One home renovation project led to the next and his obsession with antique wood and raw stone grew, as did his skill in working with those materials. It wasn’t long before he was struck with the idea of setting up a small company. Sticks and Stones would be dedicated to building patios and walkways. His teenage son turned out to be the perfect partner. “He has a green thumb,” Glenn says proudly of his offspring who became the perfect addition to the landscape piece of the new business.
Glenn continued the work with his family’s flourishing transportation company and with the help of his wife, Jacquelyn, and son, also grew Sticks and Stones. How all these experiences helped prepare him to apply his passion and skills to building a villa 1500 miles south of Toronto is another happy bit of serendipity.
Like many Canadians, the Garrard family like to trade the snow and cold of Canada for a couple of weeks each year in a sunny climate. The Dominican Republic and Mexico were frequent destinations and eventually Glenn started dreaming about owning tropical real estate. It was a three-day trip to Turks and Caicos (islands just south of the Bahama chain) that sealed the deal. Even before the plane landed the love affair with Turks and Caicos, he says, began. “When I flew over the island I was captivated by the ocean. Wow, that water! The island’s beauty held my heart.”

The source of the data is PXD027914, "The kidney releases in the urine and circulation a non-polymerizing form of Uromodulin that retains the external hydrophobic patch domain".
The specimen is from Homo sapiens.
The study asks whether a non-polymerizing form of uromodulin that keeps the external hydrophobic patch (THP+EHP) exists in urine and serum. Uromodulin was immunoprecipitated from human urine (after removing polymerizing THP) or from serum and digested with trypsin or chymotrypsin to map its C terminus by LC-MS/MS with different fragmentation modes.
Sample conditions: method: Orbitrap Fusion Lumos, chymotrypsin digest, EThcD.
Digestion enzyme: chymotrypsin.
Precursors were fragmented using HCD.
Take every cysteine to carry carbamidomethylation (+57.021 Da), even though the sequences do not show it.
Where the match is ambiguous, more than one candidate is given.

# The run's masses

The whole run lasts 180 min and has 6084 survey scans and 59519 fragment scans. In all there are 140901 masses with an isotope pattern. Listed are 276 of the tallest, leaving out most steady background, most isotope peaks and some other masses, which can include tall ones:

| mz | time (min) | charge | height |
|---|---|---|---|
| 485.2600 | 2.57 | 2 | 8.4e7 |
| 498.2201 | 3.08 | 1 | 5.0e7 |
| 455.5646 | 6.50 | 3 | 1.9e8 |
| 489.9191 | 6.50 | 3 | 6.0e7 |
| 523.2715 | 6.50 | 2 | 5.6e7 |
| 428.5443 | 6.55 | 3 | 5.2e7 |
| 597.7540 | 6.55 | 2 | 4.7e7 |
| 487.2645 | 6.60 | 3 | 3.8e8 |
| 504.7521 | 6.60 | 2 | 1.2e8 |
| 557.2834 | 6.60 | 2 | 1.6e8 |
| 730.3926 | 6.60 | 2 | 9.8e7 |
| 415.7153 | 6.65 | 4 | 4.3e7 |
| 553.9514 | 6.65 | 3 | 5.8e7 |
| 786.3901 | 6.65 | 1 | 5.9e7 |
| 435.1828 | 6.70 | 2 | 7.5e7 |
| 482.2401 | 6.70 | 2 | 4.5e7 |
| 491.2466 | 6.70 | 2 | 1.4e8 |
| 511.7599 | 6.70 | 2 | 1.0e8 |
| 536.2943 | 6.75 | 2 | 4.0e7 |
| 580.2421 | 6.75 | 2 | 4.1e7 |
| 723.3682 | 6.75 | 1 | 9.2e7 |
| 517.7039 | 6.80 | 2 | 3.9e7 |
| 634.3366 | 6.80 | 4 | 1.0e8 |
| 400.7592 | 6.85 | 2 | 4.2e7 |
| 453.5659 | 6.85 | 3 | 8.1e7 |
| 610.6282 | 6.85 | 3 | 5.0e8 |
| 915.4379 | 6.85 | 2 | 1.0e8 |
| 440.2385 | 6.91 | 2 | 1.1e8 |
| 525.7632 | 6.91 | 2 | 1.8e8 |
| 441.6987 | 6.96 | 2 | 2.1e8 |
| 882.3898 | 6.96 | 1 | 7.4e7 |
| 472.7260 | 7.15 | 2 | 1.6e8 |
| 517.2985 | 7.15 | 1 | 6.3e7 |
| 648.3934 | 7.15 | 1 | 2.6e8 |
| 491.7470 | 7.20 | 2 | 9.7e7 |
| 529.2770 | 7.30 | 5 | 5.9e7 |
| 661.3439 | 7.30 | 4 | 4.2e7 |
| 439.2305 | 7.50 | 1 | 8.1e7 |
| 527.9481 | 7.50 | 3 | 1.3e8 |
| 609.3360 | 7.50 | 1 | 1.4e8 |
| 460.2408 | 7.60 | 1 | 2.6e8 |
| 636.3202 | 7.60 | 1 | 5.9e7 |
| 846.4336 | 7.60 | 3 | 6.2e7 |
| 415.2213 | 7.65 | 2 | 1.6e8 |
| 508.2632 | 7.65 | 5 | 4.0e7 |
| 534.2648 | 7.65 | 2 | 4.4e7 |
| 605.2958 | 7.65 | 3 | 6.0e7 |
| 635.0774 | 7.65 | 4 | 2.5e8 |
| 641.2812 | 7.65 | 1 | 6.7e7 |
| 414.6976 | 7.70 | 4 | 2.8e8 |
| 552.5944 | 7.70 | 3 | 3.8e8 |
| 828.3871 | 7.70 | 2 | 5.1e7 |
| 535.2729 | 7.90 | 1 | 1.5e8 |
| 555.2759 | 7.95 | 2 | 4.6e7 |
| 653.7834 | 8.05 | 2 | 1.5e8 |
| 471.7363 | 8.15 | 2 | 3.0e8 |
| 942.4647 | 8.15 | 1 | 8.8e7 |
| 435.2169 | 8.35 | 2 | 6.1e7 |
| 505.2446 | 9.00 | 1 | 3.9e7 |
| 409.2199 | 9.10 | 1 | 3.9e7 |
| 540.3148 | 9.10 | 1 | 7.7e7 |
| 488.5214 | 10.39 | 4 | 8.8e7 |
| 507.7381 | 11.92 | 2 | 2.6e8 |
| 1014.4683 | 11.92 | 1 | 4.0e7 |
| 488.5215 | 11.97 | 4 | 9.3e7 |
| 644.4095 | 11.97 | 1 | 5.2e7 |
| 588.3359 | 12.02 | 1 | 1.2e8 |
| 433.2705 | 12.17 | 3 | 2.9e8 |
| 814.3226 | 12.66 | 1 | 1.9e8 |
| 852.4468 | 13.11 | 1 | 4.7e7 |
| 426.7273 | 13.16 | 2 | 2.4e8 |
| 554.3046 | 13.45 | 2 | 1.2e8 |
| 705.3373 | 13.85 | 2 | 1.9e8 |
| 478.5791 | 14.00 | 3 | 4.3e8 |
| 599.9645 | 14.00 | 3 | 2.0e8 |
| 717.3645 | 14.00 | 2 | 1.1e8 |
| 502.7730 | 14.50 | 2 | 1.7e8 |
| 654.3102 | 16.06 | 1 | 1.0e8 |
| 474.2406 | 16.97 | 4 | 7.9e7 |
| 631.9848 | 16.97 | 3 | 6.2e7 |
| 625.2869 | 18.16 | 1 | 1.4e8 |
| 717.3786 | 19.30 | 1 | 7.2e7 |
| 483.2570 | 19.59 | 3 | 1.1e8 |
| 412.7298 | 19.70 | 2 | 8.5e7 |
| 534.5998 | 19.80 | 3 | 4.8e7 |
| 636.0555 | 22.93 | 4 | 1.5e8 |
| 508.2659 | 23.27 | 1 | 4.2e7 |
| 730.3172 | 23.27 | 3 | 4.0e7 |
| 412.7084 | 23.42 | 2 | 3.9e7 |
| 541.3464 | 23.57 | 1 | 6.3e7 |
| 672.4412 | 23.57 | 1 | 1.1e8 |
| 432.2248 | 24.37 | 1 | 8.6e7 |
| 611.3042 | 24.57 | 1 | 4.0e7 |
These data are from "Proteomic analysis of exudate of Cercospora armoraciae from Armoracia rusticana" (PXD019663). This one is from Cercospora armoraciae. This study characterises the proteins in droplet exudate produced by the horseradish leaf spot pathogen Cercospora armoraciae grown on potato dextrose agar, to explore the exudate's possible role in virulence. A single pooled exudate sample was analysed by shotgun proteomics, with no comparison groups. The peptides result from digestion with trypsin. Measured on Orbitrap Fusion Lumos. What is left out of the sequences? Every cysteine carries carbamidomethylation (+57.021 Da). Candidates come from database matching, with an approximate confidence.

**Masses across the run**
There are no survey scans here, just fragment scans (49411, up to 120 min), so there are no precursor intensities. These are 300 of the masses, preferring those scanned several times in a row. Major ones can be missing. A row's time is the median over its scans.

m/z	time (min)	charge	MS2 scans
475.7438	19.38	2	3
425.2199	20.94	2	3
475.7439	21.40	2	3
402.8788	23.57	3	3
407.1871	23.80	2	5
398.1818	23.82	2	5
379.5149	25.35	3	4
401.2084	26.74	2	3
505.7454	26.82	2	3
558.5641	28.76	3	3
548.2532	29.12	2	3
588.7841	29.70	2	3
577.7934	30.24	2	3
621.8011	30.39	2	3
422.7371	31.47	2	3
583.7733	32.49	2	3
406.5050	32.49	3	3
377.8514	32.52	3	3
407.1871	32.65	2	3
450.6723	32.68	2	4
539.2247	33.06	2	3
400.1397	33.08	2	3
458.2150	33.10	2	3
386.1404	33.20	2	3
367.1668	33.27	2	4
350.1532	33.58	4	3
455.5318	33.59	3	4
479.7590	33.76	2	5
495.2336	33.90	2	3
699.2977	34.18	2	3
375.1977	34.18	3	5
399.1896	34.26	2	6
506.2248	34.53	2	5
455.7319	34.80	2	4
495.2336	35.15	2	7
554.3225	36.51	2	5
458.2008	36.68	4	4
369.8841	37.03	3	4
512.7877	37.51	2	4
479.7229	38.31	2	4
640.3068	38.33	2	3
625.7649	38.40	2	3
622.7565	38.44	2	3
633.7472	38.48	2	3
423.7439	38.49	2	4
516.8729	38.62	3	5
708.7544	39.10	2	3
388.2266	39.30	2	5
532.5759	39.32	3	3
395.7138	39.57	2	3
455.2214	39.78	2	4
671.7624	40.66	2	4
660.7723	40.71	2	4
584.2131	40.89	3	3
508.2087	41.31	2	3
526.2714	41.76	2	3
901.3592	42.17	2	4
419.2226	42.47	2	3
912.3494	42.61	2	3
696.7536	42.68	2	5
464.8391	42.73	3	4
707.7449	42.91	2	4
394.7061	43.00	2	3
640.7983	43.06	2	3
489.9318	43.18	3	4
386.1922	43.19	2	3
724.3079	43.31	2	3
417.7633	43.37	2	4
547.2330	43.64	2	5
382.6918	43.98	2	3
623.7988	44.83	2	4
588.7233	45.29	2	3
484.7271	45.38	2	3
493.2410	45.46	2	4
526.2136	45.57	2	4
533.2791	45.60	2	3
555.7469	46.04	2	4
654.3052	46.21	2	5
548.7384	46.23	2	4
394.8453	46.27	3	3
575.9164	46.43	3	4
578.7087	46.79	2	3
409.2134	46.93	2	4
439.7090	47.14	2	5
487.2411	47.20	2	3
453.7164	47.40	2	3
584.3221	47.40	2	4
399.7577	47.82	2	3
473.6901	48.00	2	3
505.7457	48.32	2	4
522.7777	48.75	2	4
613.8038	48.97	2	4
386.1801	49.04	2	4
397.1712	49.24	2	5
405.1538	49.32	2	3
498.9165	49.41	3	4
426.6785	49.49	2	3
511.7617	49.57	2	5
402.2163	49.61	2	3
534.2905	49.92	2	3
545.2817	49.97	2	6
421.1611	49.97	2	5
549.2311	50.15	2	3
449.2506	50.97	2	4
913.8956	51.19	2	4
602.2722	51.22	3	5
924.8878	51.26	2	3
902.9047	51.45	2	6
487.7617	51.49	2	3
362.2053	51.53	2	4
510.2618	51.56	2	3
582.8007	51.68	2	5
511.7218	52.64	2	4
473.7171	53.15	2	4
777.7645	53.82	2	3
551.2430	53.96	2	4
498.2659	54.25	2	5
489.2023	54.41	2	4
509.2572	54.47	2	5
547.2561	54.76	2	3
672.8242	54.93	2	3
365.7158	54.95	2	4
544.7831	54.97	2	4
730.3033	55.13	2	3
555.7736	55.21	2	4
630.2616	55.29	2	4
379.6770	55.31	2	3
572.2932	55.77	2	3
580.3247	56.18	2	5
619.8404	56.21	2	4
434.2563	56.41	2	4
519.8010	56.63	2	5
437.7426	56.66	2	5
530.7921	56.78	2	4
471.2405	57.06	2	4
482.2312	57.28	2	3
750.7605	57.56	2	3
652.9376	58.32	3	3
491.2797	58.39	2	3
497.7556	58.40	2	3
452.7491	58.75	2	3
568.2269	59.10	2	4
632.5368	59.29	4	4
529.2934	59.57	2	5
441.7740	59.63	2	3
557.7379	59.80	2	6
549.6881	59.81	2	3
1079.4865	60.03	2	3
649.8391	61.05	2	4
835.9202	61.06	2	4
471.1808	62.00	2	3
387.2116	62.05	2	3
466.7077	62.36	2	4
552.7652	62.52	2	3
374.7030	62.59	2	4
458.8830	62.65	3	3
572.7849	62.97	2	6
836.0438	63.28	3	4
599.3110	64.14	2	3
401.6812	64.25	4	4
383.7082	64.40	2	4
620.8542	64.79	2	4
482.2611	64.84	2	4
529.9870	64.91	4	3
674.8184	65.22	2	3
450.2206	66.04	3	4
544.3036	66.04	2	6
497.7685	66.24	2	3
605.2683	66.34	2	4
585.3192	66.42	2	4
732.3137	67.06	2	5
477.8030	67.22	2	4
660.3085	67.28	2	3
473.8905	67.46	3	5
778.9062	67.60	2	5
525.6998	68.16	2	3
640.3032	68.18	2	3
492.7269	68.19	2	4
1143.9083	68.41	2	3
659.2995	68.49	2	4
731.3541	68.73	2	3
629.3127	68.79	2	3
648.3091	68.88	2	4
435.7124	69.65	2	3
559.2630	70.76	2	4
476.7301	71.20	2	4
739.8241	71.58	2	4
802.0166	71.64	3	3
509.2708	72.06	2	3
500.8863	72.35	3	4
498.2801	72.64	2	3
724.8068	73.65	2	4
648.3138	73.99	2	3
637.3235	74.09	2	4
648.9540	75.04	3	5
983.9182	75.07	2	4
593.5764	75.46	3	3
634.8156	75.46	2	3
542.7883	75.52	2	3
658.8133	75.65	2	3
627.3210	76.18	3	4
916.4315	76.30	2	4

He quickly planned a return trip to hunt for land and surprisingly, found his paradise in a more remote area at the very tip of the island. The spot for the daring design he would create was an acre with 500 feet of oceanfront at the end of a dirt road. “It looked like a moonscape of jagged gray rock,” he says. Those rocks he would come to venerate are called “ironshore,” a type of craggy limestone dating back more than a million years. Where others saw an insurmountable challenge, Glenn saw a “slice of paradise.” “My wife said I was crazy and that the land was too far, too much and too hard to build on,” Glenn says laughing. For Glenn’s part, this spit of land was the perfect place for a man who loved stone and hard work to build a home.
He assembled a devoted crew. He had backing from his brothers and from a good friend. “Whatever you want to do, we’re in,” they told him.The construction was handled by a team of just two, Glenn and his son Tyler. They would build a cool, contemporary house with the feel of Frank Lloyd Wright’s masterpiece, Falling Water. Tip of the Tail would be airy and with its glass walls, seamlessly integrated into nature. Further, the construction process would use 21st century construction technologies. “I wanted to build a house that would give the feeling of being on the stern of a yacht looking out to the sea where you can hear the waves hitting the rocks,” Glenn says.